When the Salvation Army rolls out its annual holiday red kettle campaign in the city and suburbs Monday, officials say they fear the economic devastation wrought by the COVID-19 pandemic could cut donations in half during a time of unprecedented need.
The virus has also resulted in fewer people signing up as volunteer or paid bell ringers this year because of concerns about potential exposure. Adding to the uncertainty is the escalating number of COVID-19 cases in the area, said Katie Heinz Pfingsten, spokeswoman for the Salvation Army Metropolitan Division.
“We’re seeing as much as a fivefold increase in need, and the kettle donations could be down 50%," Heinz Pfingsten said.
While the Metropolitan Division — which includes sites in Chicago and the suburbs, as well as Rockford and Lake County, Indiana — has around 1,100 kettle sites in a typical year, officials say they could see a reduction in locations this holiday season due to fewer bricks and mortar retail stores. Also, they anticipate a surge of holiday shoppers choosing to make purchases online.
Still, despite fewer bell ringers this holiday season, officials say the need for help is exponentially higher. The organization is currently serving people who, prior to the pandemic, had never asked for assistance.
“Many individuals are seeking help for the first time ... visiting our food pantries and in need of emergency financial assistance to pay rent, utility bills and help make ends meet,” Heinz Pfingsten said.
Officials say pandemic-related job losses are the primary reason behind both an estimated 50% decline in donations, as well as the fivefold increase in requests for assistance the organization is seeing at some of its 28 area community centers.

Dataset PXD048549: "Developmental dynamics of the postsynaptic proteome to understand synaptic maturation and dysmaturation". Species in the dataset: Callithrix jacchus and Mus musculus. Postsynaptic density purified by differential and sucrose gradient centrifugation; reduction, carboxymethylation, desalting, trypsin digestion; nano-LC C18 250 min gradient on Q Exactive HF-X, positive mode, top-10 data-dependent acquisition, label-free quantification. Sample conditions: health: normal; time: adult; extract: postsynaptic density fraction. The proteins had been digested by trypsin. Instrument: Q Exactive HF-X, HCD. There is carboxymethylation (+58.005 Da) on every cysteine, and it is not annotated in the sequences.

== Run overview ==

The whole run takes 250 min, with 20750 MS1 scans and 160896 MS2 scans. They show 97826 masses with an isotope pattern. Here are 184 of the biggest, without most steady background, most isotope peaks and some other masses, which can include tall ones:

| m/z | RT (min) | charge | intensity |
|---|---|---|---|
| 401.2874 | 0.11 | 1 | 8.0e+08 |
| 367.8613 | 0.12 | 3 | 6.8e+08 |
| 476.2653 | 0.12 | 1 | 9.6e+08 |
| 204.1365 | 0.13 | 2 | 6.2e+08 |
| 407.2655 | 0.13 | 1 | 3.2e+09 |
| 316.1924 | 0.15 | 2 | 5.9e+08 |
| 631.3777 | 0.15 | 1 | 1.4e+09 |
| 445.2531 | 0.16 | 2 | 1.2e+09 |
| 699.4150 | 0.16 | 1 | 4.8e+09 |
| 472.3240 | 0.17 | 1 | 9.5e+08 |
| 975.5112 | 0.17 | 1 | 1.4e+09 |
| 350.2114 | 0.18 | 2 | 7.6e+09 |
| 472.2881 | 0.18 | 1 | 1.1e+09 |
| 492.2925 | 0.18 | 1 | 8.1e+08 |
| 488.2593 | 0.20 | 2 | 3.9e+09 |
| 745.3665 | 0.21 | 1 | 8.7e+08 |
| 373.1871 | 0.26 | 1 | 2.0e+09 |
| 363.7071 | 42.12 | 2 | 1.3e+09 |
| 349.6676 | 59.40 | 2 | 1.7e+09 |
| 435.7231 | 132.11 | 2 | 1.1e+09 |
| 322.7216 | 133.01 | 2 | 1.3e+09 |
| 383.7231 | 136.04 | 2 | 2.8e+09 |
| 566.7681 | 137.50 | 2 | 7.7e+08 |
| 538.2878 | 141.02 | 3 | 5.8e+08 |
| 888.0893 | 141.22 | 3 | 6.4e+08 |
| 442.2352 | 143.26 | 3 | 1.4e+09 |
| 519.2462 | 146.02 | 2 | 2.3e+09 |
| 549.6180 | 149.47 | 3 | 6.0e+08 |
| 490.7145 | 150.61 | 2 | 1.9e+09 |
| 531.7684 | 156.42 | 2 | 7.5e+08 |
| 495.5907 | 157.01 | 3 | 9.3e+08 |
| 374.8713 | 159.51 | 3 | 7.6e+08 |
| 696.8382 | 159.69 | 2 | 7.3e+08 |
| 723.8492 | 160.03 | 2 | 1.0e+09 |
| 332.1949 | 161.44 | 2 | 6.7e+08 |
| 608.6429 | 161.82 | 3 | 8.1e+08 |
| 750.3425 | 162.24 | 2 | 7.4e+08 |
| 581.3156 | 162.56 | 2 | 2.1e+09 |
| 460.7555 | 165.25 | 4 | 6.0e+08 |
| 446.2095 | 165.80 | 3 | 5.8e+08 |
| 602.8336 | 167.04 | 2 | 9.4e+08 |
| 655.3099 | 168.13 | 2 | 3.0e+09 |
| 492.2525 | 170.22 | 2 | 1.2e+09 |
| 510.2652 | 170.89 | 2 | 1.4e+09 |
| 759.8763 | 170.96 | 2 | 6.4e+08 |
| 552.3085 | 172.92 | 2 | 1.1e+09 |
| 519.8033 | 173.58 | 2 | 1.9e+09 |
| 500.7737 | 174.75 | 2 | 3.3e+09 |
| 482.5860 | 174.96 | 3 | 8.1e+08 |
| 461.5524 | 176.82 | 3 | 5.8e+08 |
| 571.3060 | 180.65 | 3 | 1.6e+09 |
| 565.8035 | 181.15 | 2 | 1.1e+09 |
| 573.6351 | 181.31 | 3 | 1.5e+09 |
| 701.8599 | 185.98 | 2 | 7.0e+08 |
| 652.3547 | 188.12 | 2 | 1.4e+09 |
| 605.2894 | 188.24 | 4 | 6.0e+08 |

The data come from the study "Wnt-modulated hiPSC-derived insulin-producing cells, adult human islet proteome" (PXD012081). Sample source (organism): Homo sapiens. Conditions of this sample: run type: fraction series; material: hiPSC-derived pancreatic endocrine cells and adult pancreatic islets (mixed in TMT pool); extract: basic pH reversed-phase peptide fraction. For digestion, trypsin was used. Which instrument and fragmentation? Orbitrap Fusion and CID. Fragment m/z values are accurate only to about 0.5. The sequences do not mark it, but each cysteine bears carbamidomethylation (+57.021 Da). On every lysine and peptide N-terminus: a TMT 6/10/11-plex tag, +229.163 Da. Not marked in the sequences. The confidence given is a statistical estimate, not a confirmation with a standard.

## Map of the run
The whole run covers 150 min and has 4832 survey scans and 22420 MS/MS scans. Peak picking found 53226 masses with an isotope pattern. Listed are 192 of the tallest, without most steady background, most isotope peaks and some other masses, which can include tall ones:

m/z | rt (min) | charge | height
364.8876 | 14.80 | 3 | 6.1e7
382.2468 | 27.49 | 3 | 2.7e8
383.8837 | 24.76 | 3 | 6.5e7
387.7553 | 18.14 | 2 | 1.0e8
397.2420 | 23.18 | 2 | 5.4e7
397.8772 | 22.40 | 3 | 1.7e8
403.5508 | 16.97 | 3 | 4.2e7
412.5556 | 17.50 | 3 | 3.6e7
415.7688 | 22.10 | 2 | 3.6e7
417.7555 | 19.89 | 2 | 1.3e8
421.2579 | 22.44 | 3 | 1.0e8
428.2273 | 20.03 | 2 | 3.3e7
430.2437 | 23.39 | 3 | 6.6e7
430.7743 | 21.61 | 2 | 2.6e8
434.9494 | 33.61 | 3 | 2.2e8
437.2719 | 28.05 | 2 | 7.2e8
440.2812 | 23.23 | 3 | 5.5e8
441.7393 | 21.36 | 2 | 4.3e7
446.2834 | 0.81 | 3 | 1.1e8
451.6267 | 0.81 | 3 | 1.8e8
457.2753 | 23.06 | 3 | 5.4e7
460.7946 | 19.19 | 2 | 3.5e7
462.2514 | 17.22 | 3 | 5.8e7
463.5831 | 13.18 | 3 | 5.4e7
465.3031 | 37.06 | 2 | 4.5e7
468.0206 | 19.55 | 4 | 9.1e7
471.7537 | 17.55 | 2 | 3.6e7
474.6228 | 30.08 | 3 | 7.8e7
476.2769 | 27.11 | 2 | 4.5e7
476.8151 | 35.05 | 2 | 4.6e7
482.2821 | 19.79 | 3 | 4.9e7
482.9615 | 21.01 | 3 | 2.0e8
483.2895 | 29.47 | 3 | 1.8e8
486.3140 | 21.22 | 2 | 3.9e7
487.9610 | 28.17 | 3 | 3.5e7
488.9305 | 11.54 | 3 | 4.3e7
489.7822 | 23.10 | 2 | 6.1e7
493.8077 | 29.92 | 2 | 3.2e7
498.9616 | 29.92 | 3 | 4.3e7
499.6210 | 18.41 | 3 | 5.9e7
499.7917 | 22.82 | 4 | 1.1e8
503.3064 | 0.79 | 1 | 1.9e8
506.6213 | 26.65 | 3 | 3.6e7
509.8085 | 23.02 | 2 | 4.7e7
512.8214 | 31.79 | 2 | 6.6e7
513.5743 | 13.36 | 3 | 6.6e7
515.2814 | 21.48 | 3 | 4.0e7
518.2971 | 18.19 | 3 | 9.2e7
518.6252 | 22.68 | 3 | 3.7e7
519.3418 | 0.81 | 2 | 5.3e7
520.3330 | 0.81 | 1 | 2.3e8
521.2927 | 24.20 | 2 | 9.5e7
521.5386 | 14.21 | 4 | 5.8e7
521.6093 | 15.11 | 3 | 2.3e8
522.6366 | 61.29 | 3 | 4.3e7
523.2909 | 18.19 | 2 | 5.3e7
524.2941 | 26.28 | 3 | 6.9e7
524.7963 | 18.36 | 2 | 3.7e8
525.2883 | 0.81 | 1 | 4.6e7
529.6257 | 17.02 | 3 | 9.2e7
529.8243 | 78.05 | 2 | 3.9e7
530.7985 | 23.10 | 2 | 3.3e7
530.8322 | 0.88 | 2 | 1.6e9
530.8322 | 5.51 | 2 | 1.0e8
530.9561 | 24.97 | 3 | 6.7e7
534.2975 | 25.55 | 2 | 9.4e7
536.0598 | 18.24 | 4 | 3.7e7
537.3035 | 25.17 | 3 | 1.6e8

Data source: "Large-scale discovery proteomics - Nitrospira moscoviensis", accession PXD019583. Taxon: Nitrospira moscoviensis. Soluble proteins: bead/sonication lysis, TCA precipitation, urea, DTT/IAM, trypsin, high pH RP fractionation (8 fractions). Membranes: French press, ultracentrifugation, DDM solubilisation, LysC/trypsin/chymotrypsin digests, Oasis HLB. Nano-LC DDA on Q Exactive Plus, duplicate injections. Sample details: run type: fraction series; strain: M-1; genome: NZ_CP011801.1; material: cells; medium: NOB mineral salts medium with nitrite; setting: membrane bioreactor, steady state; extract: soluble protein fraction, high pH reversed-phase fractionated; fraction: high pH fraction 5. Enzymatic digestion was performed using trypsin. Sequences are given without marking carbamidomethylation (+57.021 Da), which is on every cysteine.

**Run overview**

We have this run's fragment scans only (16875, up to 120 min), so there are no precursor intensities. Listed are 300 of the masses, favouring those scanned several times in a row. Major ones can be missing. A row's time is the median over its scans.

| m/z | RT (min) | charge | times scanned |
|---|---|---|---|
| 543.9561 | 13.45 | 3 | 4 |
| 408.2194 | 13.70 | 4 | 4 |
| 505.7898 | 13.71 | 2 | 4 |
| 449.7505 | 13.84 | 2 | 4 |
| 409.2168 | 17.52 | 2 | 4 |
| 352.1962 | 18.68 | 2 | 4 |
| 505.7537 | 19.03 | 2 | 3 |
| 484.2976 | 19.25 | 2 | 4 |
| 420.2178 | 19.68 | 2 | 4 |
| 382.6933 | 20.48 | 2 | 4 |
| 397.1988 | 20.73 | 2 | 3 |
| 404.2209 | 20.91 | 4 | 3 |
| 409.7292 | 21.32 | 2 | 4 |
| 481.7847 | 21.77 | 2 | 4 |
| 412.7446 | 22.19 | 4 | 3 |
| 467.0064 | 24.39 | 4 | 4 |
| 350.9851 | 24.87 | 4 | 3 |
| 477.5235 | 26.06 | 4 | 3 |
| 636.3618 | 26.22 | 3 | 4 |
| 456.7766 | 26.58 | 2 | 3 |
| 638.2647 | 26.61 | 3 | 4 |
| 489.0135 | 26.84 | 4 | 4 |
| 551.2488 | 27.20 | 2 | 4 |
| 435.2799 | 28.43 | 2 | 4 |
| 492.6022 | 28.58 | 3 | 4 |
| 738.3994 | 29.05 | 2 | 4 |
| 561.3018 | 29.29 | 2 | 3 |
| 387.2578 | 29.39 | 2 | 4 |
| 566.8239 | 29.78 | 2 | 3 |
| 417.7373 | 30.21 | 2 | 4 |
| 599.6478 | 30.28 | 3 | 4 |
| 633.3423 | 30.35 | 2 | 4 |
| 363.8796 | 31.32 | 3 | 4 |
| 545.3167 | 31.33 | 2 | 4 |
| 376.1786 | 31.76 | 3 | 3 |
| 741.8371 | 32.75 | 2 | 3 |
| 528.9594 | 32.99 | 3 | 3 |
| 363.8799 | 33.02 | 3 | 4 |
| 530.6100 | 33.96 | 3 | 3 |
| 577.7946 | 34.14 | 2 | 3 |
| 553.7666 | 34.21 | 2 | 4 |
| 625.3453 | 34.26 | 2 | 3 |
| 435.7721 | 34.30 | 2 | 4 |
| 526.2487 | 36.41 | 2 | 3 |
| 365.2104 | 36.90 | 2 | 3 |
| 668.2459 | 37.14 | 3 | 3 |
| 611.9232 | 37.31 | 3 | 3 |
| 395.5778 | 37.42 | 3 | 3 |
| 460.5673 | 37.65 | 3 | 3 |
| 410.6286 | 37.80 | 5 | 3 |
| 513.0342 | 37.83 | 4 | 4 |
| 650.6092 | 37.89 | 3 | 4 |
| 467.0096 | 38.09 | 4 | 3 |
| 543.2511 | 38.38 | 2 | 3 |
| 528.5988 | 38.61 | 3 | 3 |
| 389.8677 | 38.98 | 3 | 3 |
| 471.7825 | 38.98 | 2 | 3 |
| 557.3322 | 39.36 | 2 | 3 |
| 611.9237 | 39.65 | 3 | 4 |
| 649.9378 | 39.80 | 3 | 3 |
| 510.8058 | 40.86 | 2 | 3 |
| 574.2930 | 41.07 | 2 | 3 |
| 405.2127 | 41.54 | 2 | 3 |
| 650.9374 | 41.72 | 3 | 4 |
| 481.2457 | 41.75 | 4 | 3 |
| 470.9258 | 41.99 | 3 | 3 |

While there could be fewer bells ringing this year, Heinz Pfingsten said the crew hired for this year’s “Rescue Christmas” campaign will be following strict COVID-19 health and safety guidelines. They will be wearing masks and social distancing 6 feet each time a donor approaches the kettle.
In addition to being sanitized on a regular basis, this year’s kettles will also be equipped with technology to allow for contactless donations via a smartphone.
The “Rescue Christmas” campaign was launched in mid-September — nearly two months earlier than in a typical year — to meet what officials anticipate will be “unprecedented need.”
“The first population hit by the pandemic are also the people that are already struggling,” said longtime bell ringer Carol Jarzyna, 49, a musician, music teacher and mother of two from Chicago.
Jarzyna said she has been helping with the annual red kettle collections for more than a decade, and during normal times, her volunteering is accompanied by Christmas carols she plays on her flute.
“I definitely want to help this year, as the need is greater than ever,” Jarzyna said. “I obviously can’t play the flute when I’m wearing a mask, but I’m going to ask if I can bring a miniature keyboard.”
Starting Monday, the kettles will be out at some Jewel-Osco and Hobby Lobby stores. Later in the month, Mariano’s, Macy’s and Walmart stores are expected to join the effort.
The Salvation Army is also accepting donations at salarmychristmas.org.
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